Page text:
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It was once a popular maxim, that “mischief always begins in the name of the Lord;" and much atrocity, throughout all ages, has been committed under the like pretence. But futile indeed will be this excuse, at the last account of human actions. We have been clearly taught by the unerring voice of prophecy, that on the Great Day many will, by specious professions of having acted in the name of Christ, endeavour to veil their transgressions and forgetfulness of duty. Many, we are told, will cry, “ Lord, Lord, have we not in thy name prophesied, and in thy name cast out devils, and in thy name done many wonderful things?” And we have the assurance of our Lord Himself, in answer to this bold allegation, that the verdict will be—“I never knew ye; depart from me, ye workers of iniquity.” It is not, then, my brethren, sufficient to prophesy in the name of Christ-it is far from enough to preach upon His life, or to devote ourselves to frequent attendance upon those who are thus occupied. It is neither speaking much nor hearing much respecting Him-it is not the possession of great endowments, nor the power of miraculous operations, that will secure a man from rejection. It is not even familiar converse with Christ Himself, nor the frequent and humble supplications of the lips, that can sanctify human actions, and save them from heavenly condemnation. It is only by conforming our lives to Christ's holy laws-by complying rigidly with His commands—by acting scrupulously according to the dictates of conscience, and the doctrines of the Gospel. Would that they who commend or excuse conduct, opposed to the laws of Christ, by pretences of the above nature, sufficiently considered Christ's plain decision! They would then feel, that it was most necessary to live peaceably among ourselves, and to endeavour to promote peace among others—that to abstain from rash and cruel censures, from reviling and defaming our neighbours, is, in every respect, a paramount duty; and that, as these rules are mainly conducive to the general benefit of mankind-a point to which the attention of our Saviour was peculiarly directed-so, the violation of them can be justified by no pretence of love and zeal to Christ; by no performances, whether real or affected, in His holy name. We deceive ourselves most widely, if we think, that because our thoughts may be much fixed upon Jesus—or that because we speak much of Him, our actions are therefore done in His name. My brethren, it is utterly impossible that they can be so; that our deeds can be truly good, unless they are sanctioned by His law. For though good intentions and good principles are indeed the life and soul of good actions, yet most certain is it, that the substance of them—the body, as it were, must be their legality and justice. It is only by reference to the law of Christ, as declared explicitly in the Gospel, that our deeds can be rendered capable of bearing Christ's name, or of being denominated Christian. Any variation from this maxim is an abuse of truth is a forgery of eternal truth : it is like counterfeiting the current money-like stamping the royal image upon brass or tin, instead of gold or silver.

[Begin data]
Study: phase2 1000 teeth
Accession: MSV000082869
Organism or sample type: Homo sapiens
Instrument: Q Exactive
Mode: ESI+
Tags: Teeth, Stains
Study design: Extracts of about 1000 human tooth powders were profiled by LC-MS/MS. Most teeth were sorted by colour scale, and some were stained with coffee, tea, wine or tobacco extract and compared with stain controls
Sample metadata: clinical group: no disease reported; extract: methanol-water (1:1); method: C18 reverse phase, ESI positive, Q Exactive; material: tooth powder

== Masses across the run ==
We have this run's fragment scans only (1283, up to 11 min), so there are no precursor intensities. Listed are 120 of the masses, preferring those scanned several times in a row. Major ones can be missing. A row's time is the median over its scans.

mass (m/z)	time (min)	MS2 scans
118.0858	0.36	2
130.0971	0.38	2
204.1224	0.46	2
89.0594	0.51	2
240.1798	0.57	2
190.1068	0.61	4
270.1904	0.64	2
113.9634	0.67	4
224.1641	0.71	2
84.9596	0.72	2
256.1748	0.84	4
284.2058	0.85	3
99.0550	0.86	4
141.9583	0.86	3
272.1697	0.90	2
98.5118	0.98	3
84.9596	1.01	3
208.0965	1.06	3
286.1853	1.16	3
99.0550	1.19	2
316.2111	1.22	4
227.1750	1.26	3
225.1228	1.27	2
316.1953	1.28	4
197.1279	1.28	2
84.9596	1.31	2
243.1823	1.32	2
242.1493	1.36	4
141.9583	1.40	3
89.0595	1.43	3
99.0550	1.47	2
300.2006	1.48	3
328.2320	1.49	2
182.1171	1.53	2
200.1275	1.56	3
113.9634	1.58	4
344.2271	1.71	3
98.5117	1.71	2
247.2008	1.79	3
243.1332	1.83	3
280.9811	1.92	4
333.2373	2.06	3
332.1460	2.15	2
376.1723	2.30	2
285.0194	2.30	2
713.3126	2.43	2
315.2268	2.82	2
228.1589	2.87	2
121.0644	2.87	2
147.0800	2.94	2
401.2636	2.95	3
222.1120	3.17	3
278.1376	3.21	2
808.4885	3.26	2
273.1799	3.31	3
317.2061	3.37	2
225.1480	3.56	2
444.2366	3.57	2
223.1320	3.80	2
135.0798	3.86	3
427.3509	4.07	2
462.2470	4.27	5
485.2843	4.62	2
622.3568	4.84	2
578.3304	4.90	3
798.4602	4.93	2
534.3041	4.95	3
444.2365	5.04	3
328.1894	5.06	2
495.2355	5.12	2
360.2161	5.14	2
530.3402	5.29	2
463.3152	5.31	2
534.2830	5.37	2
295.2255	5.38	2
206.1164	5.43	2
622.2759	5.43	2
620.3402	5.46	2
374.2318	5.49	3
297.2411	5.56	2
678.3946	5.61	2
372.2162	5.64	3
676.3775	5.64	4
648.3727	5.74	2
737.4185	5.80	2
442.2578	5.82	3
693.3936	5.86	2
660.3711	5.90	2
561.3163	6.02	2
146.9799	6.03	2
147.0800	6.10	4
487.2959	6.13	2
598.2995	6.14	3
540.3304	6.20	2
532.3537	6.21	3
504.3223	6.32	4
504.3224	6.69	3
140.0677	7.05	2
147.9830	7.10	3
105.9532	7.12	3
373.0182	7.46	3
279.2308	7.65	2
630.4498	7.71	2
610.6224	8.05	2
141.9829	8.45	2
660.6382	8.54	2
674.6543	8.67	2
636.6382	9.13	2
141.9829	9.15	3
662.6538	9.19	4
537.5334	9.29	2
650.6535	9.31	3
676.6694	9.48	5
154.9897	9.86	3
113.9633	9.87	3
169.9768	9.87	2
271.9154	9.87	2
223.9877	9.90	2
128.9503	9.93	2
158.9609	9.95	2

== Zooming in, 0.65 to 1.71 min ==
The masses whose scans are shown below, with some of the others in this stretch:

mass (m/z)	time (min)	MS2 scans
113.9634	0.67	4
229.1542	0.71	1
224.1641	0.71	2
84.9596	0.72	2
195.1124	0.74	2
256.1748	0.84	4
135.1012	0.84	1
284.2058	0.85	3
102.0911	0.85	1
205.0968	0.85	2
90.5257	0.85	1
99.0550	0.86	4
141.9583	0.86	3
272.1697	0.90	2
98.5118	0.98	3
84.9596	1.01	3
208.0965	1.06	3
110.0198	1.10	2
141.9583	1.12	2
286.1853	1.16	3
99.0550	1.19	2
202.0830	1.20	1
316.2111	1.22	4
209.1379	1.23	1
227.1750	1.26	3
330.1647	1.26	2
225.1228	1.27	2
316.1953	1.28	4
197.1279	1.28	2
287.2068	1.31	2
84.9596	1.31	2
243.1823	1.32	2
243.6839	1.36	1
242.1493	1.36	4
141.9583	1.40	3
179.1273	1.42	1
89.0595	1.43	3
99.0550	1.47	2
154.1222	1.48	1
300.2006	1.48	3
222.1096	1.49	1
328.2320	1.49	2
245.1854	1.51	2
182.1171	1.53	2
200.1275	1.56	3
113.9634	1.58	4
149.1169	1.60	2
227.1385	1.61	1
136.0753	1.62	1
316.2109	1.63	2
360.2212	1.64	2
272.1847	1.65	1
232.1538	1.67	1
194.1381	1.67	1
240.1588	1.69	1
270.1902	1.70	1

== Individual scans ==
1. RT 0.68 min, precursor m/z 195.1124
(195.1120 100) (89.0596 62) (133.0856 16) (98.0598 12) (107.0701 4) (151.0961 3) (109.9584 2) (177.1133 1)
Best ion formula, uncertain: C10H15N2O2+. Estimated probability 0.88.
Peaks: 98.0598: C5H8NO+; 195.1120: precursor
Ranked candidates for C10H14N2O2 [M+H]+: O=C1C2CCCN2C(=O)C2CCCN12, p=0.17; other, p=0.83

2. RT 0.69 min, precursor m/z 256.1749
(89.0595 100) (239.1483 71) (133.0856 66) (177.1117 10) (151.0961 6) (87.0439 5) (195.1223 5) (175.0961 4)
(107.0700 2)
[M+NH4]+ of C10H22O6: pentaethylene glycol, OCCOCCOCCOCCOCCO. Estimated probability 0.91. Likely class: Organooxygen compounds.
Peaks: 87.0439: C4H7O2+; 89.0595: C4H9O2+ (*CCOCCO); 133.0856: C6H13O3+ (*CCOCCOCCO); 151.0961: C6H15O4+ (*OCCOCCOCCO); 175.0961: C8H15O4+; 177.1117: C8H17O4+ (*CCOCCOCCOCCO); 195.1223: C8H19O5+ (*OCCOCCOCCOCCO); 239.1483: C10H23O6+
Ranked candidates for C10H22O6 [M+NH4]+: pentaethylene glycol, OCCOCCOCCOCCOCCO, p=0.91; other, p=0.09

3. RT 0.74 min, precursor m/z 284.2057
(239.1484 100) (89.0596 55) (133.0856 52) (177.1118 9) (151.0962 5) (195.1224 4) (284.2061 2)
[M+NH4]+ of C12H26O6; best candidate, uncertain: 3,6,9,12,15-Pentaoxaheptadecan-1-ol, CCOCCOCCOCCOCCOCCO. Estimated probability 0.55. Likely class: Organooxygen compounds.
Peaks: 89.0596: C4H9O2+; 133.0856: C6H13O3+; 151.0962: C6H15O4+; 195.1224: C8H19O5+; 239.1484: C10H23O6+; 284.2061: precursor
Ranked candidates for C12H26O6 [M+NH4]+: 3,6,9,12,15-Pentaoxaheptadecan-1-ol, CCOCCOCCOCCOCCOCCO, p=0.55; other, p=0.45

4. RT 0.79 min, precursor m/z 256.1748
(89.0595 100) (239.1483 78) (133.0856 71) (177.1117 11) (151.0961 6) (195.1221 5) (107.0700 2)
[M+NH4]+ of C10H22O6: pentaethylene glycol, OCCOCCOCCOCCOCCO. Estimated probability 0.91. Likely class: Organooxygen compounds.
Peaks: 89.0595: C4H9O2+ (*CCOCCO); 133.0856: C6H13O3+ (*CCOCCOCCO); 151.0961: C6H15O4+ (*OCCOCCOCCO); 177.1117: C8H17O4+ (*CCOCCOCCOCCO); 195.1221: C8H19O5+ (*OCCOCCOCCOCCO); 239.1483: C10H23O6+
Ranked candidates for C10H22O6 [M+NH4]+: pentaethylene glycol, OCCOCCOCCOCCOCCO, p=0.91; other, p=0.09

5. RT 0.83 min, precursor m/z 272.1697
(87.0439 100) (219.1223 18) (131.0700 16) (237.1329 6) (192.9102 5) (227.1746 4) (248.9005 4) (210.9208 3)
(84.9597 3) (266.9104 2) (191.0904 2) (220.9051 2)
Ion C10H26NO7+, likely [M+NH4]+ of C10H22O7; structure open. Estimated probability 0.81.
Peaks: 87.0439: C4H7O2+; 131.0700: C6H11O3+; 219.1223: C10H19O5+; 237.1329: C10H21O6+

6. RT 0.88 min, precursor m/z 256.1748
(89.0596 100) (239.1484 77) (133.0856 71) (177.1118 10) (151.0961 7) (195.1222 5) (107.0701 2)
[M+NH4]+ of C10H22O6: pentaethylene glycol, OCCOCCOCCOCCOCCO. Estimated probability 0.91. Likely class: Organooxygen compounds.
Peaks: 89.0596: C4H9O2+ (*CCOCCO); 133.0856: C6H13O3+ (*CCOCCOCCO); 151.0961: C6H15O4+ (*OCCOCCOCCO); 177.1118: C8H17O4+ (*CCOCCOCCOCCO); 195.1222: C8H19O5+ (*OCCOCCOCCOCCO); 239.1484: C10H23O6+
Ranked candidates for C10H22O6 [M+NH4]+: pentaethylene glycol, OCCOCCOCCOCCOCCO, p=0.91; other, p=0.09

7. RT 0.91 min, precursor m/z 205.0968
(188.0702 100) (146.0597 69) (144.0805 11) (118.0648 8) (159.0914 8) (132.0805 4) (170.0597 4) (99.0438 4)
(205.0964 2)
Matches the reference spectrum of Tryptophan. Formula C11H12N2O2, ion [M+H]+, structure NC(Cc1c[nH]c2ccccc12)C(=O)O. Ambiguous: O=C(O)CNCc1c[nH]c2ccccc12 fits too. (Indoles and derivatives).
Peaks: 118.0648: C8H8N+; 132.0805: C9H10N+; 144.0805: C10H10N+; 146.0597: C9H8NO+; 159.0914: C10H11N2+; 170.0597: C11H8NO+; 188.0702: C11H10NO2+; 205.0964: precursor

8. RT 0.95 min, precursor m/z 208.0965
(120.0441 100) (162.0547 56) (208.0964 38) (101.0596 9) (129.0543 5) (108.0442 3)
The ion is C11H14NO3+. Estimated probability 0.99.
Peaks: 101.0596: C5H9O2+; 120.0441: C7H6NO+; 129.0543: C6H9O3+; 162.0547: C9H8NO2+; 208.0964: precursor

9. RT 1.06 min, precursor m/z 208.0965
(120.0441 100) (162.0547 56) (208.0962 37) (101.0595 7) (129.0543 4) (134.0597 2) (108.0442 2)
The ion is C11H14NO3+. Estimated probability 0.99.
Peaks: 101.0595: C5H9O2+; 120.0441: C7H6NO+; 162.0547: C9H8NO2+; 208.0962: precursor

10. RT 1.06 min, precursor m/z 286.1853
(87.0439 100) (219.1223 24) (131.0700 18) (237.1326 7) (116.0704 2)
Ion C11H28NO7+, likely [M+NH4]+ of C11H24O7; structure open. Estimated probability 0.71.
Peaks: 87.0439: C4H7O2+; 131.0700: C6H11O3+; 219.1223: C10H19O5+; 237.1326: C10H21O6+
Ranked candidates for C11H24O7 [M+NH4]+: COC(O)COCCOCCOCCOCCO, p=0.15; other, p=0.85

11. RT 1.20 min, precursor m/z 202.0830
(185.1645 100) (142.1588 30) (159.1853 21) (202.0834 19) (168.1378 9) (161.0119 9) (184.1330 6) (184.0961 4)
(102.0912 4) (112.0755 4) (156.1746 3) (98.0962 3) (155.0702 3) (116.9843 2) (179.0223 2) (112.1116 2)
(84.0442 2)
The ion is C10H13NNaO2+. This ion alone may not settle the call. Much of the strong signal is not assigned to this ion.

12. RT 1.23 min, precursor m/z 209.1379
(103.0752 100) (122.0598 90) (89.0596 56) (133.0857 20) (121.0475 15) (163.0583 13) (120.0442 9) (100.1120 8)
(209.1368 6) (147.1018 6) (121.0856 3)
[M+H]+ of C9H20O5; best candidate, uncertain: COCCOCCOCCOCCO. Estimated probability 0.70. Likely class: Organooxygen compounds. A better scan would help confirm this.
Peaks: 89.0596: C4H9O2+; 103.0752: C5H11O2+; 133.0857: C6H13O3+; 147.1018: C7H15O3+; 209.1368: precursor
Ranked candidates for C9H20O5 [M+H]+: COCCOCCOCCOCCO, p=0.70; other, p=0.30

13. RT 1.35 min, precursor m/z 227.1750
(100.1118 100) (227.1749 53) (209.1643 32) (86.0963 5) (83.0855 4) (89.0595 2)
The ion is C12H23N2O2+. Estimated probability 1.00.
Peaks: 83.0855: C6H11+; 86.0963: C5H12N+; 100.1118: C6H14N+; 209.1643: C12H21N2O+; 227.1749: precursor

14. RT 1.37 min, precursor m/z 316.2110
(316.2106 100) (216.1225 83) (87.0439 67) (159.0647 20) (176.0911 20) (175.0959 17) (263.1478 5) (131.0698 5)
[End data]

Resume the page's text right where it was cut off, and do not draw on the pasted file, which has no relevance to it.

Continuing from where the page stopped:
That, in fact, which we do in humble imitation of Jesus, and in conformity with His practice, we may be said especially to do in His name. A portrait is called after the person whom it faithfully represents; and if, in like manner, we place before us the example of Christ, and endeavour diligently to transcribe it ; if our lives, in the principal features of sanctity and goodness, bear a genuine resemblance to His, they are well entitled to bear His name. But if our practice be unlike and unsuitable, it is a manifest abuse of terms—it is an unpardonable presumption to affix it—it is as if (to follow up the comparison) we were to place the appellation of some remarkably graceful individual beneath the outline of a dark and hideous portrait. “He,” however, says St. John, “ that saith he abideth in Him, ought himself also so to walk even as He walked.” There is, in truth, no other way. The profession of a Christian ought clearly to be conformable to the character of Christ : it ought, in every imitable perfection, to resemble Him. And therefore, whenever we commence an undertaking, our eye should be fixed steadily upon this illustrious pattern ; our measures should be squared exactly by the example which He has supplied. We should ask ourselves, with scrupulous attention to the truth, and with a zealous solicitude to discover it, “What did our Saviour in a like case? What would He have done in this? Do we act upon the principles which He has handed down? Are we really His disciples and friends ? If we are, let us go on cheerfully ; if not, let us instantly forbear.” A conduct like this, my brethren, is not only an essential part of duty, but an especial auxiliary to a befitting practice.